"Great minds start little"
|Headquarters||Burbank, California, United States|
'Julie Clark', Founder 'Susan McLain', Manager 'Nadeem Zaidi', Graphics
|Parent||The Walt Disney Company|
Baby Einstein is a line of multimedia products and toys that specialize in interactive activities for preschool viewers aged 5 years old and younger. Subjects music, art, language, science, and mathematics are prominently explored. These products are currently made by a division of the Walt Disney Company, marketed under the slogan, "Great minds start little". The Baby Einstein Company pays a significant amount of money to Corbis, on behalf of the estate of renowned physicist Albert Einstein, for the use of the Einstein name, though the products have virtually nothing to do with Einstein or his work (however, Disney uses a disclaimer that Einstein is a trademark of The Hebrew University of Jerusalem).
The Baby Einstein Company was founded in 1997 by stay-at-home mom and former teacher Julie Aigner-Clark at her home in suburban Alpharetta, Georgia, as Julie Aigner-Clark Films. Aigner-Clark and her husband, Bill Clark, invested $18,000 of their savings to produce the initial product, a Video Board Book, a VHS entitled Baby Einstein, later sold as Language Nursery.
The original video shows a variety of toys and visuals interspersed with music, stories, numbers, and words of many languages. Eventually, the video was marketed across the United States, Europe, Asia and Australia. Other videos followed, some featuring the Clarks' two daughters, Aspen & Sierra, among other children. Also featuring toys by Ambi, Brio, Folkmanis, Dakin, Chimes, Battat, Tomy, Legends and Lore, among others.
Baby Einstein became a multi-million dollar franchise; its revenue grew from $1 million in 1998 to around $10 million in 2000. Aigner-Clark renamed the company to The Baby Einstein Company in January 1998, and sold a 20% stake in the company to Artisan Entertainment and Family Home Entertainment in February 2000 and sold the rest to The Walt Disney Company for an undisclosed amount in November 2001. The franchise is named after and pays significant royalties to the estate of deceased physicist Albert Einstein, putting him in the top 5 of most earning dead celebrities, according to Forbes.
At one point in 2009, the brand was estimated to be worth nearly 400 million dollars based on revenues. Julie was named Entrepreneur of the Year and won various awards for her products, which are the number one selling brand (1 in three households with babies in the US own at least one Baby Einstein product) of videos for very young children. Julie has appeared in many media outlets, including Oprah, GMA, The Today Show and USA Today. On January 23, 2007 The Baby Einstein Company was mentioned in the State of the Union address by President George W. Bush. Aigner-Clark, along with other notable U.S. citizens, was invited to sit in the gallery during the speech, and was recognized by Bush during his presentation to the nation.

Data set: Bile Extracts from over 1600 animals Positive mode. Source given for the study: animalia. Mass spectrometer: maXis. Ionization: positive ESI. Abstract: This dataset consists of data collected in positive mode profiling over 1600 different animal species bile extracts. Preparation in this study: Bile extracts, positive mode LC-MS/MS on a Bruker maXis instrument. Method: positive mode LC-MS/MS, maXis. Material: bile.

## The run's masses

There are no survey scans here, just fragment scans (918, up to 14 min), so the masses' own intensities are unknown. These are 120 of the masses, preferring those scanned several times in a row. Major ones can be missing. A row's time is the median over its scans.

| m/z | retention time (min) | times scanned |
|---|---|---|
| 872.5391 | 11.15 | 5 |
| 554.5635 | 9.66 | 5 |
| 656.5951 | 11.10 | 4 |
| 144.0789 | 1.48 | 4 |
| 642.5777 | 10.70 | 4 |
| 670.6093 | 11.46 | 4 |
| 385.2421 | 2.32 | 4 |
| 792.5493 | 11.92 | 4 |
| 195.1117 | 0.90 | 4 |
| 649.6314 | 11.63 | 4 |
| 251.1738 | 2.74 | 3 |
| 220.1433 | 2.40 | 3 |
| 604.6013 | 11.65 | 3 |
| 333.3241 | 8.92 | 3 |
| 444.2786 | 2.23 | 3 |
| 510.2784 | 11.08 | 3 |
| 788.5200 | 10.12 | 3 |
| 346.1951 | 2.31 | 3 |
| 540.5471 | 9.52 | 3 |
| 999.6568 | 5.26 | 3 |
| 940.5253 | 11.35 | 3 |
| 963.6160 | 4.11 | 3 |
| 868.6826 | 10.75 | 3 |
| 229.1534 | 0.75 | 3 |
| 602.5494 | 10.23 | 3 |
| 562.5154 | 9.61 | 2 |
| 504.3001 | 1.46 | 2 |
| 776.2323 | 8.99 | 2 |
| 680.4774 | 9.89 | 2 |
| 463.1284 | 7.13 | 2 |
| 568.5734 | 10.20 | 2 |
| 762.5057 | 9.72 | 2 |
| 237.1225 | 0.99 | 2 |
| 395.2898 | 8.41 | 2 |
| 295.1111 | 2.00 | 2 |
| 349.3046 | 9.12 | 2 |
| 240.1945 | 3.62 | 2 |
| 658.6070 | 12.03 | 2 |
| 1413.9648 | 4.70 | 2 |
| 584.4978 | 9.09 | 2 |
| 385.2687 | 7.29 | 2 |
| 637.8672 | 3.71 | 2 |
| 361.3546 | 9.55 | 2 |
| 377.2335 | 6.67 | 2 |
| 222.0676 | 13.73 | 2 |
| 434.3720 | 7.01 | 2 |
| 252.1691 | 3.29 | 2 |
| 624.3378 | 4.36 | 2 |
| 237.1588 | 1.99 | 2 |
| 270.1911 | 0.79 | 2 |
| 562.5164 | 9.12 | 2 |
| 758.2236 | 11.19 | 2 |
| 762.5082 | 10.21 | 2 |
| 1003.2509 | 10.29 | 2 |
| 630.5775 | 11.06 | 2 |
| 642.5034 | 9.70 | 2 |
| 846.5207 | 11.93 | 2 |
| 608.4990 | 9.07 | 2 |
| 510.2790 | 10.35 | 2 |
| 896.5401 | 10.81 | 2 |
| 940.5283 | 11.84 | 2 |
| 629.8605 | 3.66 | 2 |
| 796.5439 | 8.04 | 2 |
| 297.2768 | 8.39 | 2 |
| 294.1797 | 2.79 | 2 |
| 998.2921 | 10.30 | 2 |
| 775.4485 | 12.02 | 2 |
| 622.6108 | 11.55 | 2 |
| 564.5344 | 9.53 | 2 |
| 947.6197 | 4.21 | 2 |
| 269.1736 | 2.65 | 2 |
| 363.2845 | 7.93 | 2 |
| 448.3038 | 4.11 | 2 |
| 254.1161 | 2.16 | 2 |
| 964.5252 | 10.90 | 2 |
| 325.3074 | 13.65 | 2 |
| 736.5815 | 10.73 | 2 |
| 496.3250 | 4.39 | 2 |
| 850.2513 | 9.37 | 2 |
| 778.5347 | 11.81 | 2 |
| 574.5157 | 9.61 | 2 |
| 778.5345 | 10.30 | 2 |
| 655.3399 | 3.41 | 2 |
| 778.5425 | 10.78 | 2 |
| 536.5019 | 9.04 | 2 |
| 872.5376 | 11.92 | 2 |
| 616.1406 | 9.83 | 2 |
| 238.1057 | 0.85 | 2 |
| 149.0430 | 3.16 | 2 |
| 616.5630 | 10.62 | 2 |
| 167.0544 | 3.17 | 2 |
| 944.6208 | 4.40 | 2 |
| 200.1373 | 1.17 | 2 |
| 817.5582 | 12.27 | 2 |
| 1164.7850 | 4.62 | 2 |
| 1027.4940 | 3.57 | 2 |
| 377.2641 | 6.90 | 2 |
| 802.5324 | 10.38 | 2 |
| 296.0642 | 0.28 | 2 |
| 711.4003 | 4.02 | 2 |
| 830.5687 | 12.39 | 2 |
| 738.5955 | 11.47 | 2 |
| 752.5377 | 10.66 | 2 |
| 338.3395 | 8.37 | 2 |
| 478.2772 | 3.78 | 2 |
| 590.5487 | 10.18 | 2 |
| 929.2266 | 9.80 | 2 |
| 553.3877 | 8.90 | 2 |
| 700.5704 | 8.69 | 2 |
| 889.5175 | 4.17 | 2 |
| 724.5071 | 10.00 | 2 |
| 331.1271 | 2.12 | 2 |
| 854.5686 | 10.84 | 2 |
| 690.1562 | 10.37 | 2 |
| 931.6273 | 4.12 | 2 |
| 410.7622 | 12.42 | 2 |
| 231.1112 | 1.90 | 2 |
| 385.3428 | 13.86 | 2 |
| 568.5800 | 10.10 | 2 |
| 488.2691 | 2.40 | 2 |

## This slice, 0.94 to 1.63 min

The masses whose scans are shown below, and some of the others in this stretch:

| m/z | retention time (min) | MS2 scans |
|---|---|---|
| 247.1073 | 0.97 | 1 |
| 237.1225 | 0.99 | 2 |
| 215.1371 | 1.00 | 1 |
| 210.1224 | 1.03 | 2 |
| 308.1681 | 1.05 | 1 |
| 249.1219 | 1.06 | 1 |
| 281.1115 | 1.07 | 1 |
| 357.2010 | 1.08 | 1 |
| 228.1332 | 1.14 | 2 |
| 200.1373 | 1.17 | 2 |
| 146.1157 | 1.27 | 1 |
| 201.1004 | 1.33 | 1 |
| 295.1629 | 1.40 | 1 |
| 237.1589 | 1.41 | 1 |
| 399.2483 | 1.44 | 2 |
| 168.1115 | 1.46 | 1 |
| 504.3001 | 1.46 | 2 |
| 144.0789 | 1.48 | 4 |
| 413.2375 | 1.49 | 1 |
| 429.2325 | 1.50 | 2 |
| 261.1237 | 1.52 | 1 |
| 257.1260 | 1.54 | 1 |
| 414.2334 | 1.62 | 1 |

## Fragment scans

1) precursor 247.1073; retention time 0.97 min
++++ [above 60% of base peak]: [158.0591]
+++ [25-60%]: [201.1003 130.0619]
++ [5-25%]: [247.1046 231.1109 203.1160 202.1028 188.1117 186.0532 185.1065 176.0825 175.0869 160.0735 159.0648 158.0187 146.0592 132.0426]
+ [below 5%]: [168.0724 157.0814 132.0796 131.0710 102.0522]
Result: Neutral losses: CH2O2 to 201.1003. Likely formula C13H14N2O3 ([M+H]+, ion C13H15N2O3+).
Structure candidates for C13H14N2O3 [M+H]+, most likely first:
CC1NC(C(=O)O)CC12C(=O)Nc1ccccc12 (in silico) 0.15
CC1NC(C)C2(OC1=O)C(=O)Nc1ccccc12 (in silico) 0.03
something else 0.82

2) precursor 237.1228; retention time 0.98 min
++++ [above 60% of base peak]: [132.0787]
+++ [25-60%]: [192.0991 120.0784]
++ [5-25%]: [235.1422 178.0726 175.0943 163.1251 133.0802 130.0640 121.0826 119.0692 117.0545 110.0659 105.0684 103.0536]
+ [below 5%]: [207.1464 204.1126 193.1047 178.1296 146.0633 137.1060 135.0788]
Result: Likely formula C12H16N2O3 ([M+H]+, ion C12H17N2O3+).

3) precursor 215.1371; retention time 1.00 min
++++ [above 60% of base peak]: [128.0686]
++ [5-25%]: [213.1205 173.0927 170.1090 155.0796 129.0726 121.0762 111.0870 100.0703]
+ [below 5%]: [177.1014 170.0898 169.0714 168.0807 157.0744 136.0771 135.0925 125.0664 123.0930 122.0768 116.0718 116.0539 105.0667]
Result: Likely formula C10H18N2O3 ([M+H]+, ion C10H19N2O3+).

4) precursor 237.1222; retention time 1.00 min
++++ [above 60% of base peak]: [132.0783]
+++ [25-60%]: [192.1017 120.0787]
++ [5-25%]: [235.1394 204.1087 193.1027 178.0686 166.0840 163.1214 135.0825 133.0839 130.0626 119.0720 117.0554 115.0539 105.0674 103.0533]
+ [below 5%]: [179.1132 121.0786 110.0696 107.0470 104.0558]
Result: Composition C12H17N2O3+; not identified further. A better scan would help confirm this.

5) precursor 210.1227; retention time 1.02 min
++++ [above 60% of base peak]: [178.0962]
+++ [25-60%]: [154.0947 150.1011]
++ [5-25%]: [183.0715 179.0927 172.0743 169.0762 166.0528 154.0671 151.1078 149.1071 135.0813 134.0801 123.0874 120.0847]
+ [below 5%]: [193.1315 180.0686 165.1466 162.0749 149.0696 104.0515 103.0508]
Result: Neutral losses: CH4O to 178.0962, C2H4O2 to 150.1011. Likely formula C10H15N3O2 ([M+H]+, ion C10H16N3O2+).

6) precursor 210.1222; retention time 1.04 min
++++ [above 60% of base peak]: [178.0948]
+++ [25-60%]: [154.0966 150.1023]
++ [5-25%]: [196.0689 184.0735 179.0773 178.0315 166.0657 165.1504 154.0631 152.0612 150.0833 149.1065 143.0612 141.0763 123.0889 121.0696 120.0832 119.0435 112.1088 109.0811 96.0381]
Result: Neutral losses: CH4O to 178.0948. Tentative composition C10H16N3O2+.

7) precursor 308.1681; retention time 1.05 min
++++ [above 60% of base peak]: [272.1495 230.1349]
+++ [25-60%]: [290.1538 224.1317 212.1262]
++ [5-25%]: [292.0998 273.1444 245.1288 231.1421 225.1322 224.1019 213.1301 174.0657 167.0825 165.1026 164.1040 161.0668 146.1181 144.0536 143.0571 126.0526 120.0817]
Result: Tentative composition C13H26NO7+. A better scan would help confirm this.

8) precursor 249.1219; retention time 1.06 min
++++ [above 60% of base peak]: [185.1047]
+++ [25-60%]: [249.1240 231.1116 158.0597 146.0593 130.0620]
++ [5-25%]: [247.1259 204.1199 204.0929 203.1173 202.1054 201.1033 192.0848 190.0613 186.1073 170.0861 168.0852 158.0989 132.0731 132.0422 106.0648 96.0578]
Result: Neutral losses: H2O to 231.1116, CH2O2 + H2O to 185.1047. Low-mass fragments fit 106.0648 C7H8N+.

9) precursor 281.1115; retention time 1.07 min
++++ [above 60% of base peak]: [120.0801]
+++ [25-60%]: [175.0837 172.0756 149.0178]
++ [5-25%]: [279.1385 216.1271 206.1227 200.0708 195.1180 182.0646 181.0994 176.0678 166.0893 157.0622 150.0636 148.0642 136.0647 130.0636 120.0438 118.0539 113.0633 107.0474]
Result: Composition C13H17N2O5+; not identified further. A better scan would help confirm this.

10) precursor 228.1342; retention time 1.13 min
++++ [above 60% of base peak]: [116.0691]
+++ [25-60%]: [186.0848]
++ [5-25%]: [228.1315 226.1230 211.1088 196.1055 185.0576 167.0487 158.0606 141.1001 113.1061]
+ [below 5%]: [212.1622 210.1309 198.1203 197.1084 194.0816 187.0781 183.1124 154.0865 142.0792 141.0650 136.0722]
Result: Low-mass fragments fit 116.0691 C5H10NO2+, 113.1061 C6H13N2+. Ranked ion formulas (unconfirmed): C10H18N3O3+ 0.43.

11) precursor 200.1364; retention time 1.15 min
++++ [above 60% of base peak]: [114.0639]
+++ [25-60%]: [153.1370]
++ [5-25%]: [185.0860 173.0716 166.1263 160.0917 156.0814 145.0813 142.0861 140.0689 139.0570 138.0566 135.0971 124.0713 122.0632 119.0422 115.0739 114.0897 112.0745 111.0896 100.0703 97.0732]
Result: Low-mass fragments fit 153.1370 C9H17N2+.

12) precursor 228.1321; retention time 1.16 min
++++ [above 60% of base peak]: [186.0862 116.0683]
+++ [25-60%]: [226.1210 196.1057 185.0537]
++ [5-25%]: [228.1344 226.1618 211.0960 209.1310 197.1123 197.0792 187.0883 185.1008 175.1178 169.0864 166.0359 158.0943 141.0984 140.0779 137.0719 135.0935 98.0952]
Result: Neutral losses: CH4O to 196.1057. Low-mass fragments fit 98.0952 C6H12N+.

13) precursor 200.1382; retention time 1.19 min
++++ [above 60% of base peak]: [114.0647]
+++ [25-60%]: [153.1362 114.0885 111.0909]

As a subsidiary of Disney, the production budgets were increased and the concept was expanded to include a wide range of themes. A line of educational toys were also developed. In 2005, the franchise inspired a Disney Junior animated television series called Little Einsteins.
The official Baby Einstein website is available in English and en Español, with specific content for more than 30 different countries.
The final Baby Einstein video was released on September 29, 2009 and was titled as World Animal Adventure, with Little Einsteins ending that same year on December 22, 2009. As a not-so-popular series anymore, Baby Einstein videos are no longer on sale at a few community stores, but they are still popular and on sale on few shopping websites. Other Baby Einstein products on currently on sale at few stores.
Julie Aigner-Clark no longer owns or operates the company she founded. She has since been involved in several start ups, including The Safe Side and Baby Bytes. She is a notable speaker and has a web site that can be found at http://www.mommymade.com.
Complaint to FTC
In May 2006, the Campaign for a Commercial-Free Childhood (CCFC) filed a complaint with the U.S. Federal Trade Commission (FTC) against the Baby Einstein Company and the Brainy Baby Company, a producer of similar videos; the following month the CCFC amended the complaint to include another producer, BabyFirstTV. The CCFC alleged false advertising by these companies, citing the American Academy of Pediatrics' recommendation that children under two should be discouraged from watching television at all, and a study showing that only six percent of parents are aware of that recommendation, while 49 percent of parents think educational videos like these are very important in the intellectual development of children.
In December 2007, the FTC closed the complaint, determining not to recommend any enforcement action against the company. In so doing, the FTC noted that certain of the claims that were the subject of the CCFC’s complaint did not raise issues under the FTC’s substantiation rules. Other factors considered by the FTC in making its determination included the redesign of the Baby Einstein website, which removed certain product testimonials and product descriptions, as well as the company's representations that it would take steps to ensure that any advertising claims with respect to educational and developmental value would be properly substantiated. However, the websites of Baby Einstein in languages other than English are not all modified in the same way. For example, its official Chinese website still contains the product effect statement as "For example, the Baby Van Gogh released by us can initiate your baby's interest and recognition of colors."